“Do you love me?” Yes, Jesus, I love you. “Feed my lambs.” Broadly speaking, love your neighbor and help them. And not just feed their bodies, but feed their spirits. Feed them spiritually with your love. Love God with all your heart, with all you mind, and with all your soul, and love your neighbor as yourself. Whoever they are.

“As the Father has sent me, so I send you”

Peace be with you. In the Catholic Church, today is called the Sunday of Divine Mercy. And Pope Francis has declared this the Year of Mercy. It has its roots in today’s reading from John 20:19-31.

On the evening of that first day of the week,
when the doors were locked, where the disciples were,
for fear of the Jews,
Jesus came and stood in their midst
and said to them, “Peace be with you.”
When he had said this, he showed them his hands and his side.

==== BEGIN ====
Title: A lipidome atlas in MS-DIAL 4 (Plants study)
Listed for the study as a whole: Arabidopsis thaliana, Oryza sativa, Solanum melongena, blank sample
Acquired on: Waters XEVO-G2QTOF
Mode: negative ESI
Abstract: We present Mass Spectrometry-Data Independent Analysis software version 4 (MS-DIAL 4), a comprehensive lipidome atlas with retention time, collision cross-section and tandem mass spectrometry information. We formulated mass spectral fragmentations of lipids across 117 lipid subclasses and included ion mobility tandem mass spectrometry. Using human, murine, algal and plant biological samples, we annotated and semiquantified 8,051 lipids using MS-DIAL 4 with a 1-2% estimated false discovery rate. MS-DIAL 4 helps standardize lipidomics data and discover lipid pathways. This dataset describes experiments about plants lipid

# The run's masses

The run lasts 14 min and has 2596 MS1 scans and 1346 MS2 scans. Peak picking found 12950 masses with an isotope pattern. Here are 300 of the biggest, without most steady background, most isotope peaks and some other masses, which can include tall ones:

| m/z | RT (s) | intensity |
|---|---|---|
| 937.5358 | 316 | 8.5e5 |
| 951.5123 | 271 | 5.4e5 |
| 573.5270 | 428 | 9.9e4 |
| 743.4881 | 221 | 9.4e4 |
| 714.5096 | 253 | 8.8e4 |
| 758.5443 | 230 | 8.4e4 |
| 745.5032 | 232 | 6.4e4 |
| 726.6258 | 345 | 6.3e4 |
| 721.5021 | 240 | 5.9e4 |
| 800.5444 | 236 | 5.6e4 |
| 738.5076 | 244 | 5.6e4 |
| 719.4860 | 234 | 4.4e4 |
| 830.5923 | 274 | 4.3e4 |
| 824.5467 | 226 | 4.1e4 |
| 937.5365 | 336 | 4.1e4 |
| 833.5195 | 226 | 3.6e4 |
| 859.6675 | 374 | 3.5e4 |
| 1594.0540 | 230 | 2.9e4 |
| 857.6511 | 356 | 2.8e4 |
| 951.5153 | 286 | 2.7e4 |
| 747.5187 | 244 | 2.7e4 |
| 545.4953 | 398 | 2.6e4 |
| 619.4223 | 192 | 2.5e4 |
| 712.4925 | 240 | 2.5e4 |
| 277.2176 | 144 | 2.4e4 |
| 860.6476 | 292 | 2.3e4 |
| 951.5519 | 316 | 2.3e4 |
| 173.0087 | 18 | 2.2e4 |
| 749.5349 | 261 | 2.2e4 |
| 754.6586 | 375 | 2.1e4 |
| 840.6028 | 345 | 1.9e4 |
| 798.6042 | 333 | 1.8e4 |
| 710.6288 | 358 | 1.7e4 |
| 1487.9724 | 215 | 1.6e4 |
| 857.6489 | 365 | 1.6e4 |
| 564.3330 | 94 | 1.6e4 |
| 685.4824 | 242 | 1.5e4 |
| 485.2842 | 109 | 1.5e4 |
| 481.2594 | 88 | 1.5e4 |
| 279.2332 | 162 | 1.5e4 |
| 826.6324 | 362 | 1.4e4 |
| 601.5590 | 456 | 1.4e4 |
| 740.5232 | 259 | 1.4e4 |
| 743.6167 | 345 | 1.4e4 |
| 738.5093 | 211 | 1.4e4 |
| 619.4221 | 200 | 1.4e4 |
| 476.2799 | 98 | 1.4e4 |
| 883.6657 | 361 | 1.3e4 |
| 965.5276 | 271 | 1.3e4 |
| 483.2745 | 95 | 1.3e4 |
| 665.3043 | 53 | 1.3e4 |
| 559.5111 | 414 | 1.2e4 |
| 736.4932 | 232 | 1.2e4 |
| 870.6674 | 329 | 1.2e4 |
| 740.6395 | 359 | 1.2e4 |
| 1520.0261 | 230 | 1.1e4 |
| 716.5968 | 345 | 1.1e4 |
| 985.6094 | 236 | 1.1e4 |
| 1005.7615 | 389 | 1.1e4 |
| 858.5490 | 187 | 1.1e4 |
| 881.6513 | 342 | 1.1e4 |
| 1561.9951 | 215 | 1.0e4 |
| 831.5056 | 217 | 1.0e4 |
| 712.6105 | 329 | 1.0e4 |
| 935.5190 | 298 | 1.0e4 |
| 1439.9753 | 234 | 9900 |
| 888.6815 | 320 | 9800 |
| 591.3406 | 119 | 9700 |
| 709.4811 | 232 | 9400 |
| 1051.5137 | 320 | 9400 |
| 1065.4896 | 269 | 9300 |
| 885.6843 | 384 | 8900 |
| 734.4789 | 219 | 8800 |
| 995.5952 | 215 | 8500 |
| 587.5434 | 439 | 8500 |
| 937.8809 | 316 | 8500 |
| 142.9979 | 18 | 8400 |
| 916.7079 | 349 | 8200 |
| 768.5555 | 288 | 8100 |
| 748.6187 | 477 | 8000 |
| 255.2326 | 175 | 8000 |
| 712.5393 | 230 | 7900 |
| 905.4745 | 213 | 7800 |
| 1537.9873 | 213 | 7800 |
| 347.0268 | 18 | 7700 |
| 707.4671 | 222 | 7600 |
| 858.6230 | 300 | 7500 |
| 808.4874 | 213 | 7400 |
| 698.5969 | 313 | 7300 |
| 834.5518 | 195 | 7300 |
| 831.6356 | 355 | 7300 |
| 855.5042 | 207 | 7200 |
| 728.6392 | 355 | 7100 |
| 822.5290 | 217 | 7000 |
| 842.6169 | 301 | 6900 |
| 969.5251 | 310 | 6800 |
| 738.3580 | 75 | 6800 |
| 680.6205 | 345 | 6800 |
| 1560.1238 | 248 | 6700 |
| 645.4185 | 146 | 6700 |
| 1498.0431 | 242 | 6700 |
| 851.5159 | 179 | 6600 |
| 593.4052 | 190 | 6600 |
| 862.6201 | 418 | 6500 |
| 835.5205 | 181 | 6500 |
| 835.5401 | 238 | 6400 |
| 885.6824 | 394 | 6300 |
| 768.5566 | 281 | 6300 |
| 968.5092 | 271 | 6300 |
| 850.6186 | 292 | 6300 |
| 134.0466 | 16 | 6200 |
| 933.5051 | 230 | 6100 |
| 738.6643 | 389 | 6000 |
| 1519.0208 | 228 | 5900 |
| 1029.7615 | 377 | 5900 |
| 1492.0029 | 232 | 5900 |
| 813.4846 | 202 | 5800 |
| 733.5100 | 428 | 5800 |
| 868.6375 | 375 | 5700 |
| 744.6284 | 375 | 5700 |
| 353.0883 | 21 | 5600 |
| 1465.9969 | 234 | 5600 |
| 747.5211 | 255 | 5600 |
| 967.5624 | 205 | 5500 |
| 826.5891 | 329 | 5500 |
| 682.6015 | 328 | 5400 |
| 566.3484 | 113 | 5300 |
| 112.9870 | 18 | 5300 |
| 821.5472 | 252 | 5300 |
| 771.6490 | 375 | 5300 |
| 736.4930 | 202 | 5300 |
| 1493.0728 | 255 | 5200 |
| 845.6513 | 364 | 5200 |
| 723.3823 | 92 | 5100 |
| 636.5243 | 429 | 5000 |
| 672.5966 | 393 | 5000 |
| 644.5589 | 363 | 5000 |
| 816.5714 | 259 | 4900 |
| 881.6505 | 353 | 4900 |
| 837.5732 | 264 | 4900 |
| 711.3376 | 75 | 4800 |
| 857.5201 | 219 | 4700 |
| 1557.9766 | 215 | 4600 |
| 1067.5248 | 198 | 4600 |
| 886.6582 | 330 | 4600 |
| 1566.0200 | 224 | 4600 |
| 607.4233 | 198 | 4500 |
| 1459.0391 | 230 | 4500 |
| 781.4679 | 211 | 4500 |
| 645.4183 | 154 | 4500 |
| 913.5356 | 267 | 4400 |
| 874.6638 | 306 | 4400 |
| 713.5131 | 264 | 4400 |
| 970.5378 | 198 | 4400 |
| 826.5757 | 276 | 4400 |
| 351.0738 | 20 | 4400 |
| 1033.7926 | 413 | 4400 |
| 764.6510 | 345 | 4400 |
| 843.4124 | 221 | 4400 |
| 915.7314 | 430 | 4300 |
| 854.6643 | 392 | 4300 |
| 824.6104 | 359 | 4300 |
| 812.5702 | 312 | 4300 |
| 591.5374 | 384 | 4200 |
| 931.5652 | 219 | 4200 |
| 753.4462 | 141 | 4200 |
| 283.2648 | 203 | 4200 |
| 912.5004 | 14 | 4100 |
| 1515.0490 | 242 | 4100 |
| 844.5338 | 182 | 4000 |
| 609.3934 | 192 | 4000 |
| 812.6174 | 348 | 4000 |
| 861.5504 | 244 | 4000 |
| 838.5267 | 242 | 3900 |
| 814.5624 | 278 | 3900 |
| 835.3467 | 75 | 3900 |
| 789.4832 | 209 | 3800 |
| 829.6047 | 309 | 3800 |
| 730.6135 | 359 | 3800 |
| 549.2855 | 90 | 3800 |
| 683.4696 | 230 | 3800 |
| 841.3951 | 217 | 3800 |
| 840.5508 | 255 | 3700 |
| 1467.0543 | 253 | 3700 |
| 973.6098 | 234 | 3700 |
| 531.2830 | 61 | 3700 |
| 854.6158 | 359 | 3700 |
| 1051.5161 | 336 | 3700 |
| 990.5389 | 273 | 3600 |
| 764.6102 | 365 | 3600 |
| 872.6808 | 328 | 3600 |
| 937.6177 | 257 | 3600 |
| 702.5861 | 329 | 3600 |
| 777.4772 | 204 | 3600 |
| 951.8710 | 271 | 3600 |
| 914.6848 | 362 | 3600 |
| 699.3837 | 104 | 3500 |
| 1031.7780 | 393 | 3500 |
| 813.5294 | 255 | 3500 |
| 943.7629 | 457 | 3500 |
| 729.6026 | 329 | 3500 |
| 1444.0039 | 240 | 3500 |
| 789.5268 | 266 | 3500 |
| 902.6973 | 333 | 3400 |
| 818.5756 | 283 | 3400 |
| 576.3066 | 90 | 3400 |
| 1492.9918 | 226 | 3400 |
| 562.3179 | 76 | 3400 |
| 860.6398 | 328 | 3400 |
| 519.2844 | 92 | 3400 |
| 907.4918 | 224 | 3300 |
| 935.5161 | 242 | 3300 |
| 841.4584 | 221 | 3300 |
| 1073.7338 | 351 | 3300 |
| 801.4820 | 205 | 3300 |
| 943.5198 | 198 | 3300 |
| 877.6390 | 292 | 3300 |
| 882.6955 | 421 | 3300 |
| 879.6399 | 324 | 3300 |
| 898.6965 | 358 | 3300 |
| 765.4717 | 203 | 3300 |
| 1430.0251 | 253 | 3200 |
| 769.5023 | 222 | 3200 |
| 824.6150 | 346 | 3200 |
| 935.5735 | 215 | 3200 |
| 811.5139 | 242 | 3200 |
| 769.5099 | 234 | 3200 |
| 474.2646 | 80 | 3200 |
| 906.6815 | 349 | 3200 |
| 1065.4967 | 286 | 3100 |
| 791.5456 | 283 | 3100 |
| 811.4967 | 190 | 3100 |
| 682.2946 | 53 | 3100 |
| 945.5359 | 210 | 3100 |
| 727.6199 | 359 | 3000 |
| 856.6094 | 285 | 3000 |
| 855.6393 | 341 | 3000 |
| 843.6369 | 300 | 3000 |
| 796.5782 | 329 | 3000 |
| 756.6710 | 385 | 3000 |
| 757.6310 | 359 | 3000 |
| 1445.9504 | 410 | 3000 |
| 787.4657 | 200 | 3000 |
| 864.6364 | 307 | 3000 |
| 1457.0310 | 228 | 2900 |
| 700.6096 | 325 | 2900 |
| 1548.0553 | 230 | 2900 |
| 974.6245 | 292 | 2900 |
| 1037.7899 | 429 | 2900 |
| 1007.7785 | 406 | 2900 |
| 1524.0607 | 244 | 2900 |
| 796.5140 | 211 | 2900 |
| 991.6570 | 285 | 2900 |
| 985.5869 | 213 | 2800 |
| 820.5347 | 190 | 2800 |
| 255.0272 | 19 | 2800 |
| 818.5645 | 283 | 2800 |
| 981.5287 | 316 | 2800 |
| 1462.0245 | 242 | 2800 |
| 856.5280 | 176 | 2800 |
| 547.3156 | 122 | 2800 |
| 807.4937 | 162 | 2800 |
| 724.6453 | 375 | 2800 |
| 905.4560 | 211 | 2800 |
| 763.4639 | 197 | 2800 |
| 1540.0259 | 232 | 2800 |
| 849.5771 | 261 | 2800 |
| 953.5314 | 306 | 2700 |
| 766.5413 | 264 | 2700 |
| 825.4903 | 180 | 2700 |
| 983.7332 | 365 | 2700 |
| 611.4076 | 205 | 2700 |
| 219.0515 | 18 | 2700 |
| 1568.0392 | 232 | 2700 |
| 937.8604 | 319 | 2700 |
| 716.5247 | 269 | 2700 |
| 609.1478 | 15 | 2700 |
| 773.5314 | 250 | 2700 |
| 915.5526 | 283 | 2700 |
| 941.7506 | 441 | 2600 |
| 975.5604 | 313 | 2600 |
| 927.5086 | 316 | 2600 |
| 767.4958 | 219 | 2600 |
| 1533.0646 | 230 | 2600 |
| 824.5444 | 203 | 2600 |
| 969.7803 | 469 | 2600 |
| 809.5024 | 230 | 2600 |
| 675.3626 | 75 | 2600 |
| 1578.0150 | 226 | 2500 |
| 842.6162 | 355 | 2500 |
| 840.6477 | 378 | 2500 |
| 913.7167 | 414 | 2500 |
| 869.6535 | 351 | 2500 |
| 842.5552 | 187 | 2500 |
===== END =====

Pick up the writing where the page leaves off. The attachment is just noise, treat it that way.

The disciples rejoiced when they saw the Lord.
Jesus said to them again, “Peace be with you.
As the Father has sent me, so I send you.
And when he had said this, he breathed on them and said to them,
“Receive the Holy Spirit.
Whose sins you forgive are forgiven them,
and whose sins you retain are retained.”

Thomas, called Didymus, one of the Twelve,
was not with them when Jesus came.
So the other disciples said to him, “We have seen the Lord.”
But he said to them,
“Unless I see the mark of the nails in his hands
and put my finger into the nailmarks
and put my hand into his side, I will not believe.”

Now a week later his disciples were again inside
and Thomas was with them.
Jesus came, although the doors were locked,
and stood in their midst and said, “Peace be with you.”